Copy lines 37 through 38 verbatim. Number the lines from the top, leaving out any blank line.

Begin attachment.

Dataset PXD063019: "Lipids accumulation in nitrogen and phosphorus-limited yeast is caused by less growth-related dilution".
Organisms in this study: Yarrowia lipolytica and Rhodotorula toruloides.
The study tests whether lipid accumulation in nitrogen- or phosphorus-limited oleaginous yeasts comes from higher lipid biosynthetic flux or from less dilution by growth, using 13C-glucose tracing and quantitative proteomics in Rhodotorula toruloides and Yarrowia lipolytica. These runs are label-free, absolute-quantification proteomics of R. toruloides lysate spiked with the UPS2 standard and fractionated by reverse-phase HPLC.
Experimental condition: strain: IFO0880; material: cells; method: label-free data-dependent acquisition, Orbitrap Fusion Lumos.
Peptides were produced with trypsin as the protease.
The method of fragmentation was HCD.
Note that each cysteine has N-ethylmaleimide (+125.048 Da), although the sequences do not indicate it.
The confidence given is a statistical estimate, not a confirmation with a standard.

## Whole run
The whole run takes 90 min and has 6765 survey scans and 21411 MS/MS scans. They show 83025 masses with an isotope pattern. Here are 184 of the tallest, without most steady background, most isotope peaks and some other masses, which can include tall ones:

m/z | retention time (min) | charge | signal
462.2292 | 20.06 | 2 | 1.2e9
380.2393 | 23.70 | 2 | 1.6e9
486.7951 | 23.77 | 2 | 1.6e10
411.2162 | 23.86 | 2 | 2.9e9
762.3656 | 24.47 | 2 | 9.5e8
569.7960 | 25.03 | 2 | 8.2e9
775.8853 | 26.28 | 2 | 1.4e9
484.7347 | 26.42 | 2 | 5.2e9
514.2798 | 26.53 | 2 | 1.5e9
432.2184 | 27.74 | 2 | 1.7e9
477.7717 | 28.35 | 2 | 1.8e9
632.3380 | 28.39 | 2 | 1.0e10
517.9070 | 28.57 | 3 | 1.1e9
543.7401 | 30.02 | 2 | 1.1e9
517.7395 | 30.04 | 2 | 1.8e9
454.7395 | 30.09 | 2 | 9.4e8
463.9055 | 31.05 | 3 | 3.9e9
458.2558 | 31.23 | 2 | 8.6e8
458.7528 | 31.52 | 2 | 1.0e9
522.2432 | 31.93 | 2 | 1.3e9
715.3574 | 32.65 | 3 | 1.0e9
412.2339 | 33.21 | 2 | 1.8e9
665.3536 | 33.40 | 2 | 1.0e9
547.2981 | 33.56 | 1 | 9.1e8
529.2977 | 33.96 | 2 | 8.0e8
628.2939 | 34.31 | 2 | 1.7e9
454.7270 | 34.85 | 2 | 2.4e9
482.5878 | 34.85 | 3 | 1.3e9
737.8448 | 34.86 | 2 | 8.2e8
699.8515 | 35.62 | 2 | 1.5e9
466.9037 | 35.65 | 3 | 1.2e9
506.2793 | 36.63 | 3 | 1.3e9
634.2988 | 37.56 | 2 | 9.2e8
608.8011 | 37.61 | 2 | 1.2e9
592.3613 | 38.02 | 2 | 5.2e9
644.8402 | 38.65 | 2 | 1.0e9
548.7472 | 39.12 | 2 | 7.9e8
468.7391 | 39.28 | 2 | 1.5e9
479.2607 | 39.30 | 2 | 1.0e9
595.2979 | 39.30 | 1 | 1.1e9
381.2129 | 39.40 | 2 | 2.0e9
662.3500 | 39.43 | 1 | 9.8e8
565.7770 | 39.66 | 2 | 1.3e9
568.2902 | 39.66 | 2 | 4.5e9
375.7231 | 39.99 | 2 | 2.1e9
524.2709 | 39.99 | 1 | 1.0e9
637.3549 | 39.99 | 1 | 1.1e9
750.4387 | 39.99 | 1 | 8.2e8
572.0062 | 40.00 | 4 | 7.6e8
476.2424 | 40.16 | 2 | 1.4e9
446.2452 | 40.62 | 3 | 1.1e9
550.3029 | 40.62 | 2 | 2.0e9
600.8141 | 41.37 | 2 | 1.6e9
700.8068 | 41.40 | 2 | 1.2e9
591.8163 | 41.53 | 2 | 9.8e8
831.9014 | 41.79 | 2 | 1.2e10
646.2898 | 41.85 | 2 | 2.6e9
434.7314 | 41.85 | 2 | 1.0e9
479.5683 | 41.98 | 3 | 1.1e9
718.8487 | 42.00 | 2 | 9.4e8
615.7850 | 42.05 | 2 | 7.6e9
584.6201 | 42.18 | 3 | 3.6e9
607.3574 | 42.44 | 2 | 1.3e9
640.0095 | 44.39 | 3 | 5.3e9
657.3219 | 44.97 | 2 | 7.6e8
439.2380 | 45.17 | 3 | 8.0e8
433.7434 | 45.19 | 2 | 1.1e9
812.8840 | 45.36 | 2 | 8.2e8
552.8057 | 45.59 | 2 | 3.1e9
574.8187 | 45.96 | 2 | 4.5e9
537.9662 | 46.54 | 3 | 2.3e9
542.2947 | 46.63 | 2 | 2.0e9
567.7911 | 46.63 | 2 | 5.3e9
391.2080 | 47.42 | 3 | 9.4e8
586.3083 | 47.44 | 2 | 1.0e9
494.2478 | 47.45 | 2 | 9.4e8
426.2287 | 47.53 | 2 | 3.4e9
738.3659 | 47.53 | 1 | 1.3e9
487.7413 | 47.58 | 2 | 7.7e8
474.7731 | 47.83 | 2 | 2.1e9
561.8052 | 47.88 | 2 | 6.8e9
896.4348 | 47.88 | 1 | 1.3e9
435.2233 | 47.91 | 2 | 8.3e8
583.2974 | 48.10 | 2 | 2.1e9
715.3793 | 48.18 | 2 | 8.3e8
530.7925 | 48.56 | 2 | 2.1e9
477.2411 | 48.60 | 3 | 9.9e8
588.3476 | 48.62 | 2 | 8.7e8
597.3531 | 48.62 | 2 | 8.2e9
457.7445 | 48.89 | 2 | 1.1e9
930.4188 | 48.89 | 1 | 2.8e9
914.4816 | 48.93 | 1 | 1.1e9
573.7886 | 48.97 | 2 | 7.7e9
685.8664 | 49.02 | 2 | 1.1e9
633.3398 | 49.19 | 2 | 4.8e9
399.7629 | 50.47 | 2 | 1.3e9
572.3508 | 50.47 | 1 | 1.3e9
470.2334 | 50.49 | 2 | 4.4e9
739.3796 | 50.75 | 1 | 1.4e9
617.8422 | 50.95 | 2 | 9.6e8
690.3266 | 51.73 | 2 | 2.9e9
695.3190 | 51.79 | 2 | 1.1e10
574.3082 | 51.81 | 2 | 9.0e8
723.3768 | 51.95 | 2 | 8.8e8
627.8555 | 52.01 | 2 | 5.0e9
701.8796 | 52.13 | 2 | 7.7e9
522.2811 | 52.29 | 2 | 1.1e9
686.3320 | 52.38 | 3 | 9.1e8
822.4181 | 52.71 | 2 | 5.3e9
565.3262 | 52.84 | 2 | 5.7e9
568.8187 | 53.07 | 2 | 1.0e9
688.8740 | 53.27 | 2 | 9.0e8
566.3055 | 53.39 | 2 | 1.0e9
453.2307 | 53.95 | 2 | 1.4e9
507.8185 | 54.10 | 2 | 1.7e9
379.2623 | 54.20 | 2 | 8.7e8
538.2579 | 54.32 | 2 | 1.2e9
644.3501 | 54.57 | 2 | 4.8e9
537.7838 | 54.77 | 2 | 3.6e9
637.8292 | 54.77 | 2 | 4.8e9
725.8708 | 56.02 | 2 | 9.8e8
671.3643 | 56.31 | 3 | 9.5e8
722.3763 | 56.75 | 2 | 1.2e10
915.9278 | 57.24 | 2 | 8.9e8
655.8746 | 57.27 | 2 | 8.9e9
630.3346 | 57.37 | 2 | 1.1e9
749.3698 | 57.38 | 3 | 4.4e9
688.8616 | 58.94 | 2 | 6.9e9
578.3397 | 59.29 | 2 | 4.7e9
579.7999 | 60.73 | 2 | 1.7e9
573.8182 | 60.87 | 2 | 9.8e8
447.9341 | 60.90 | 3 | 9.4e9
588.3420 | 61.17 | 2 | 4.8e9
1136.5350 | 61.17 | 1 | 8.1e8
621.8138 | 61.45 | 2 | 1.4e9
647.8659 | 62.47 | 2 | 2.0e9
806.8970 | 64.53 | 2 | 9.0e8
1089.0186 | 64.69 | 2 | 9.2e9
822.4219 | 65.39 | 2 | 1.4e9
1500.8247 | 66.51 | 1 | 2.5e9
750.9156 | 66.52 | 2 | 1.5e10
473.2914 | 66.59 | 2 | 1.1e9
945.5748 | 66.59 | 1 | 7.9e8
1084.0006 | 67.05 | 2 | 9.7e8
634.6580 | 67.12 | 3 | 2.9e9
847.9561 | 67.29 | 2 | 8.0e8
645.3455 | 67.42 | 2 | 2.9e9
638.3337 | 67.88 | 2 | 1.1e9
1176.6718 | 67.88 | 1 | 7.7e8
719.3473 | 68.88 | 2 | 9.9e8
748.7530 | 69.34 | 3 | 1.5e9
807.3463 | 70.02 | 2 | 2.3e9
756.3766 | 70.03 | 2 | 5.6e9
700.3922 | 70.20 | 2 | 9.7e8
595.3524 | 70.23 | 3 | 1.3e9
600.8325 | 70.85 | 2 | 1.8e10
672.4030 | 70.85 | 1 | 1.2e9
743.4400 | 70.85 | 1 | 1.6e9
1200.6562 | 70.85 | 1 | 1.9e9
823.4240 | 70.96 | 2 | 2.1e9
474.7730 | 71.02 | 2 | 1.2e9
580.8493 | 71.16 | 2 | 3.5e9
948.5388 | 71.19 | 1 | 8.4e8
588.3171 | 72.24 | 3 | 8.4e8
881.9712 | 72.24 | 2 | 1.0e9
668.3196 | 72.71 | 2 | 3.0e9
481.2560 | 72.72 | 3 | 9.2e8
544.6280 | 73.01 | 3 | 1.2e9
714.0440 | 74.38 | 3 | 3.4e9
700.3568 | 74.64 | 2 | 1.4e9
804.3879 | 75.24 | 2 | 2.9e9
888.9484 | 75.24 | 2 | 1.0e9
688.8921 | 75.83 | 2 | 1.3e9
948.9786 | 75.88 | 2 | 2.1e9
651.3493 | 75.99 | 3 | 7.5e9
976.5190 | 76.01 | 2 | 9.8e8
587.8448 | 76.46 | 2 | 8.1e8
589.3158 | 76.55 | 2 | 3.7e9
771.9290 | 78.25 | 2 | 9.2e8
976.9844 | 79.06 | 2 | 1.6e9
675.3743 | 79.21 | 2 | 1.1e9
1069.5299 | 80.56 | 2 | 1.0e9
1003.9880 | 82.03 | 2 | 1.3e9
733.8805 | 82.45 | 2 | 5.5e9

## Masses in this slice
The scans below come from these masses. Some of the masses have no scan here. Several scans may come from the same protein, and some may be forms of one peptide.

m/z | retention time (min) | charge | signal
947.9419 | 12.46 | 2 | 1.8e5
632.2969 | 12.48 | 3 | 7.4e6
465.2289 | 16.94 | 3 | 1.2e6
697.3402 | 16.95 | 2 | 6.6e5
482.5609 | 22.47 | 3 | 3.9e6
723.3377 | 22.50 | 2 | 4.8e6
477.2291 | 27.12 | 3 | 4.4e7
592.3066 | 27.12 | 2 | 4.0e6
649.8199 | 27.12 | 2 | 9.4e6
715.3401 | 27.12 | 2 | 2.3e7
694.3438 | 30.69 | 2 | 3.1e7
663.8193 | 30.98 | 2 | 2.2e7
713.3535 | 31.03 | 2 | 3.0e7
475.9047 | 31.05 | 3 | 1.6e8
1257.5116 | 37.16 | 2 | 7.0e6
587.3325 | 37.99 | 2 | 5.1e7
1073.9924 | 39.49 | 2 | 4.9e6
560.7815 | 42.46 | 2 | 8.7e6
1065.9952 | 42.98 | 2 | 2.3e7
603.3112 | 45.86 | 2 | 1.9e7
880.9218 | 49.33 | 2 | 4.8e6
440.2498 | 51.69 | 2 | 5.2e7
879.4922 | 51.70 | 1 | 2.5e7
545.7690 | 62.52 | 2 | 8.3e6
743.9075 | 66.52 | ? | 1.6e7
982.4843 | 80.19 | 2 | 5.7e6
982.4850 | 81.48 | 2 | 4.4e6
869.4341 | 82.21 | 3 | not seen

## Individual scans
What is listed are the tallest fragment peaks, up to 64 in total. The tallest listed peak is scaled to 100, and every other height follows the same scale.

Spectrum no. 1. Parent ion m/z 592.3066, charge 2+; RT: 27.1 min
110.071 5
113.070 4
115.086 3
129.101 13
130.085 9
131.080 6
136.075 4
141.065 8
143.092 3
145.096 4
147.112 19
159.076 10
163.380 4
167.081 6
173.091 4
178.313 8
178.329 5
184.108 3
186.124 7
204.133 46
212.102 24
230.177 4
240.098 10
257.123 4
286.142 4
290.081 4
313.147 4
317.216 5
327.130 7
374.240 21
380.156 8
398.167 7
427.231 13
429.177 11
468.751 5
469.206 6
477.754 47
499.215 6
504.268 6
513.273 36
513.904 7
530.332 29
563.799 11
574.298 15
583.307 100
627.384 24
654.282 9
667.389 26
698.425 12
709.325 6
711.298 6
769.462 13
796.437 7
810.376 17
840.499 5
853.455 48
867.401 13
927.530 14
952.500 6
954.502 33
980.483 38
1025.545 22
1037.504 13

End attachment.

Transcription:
628.2939 | 34.31 | 2 | 1.7e9
454.7270 | 34.85 | 2 | 2.4e9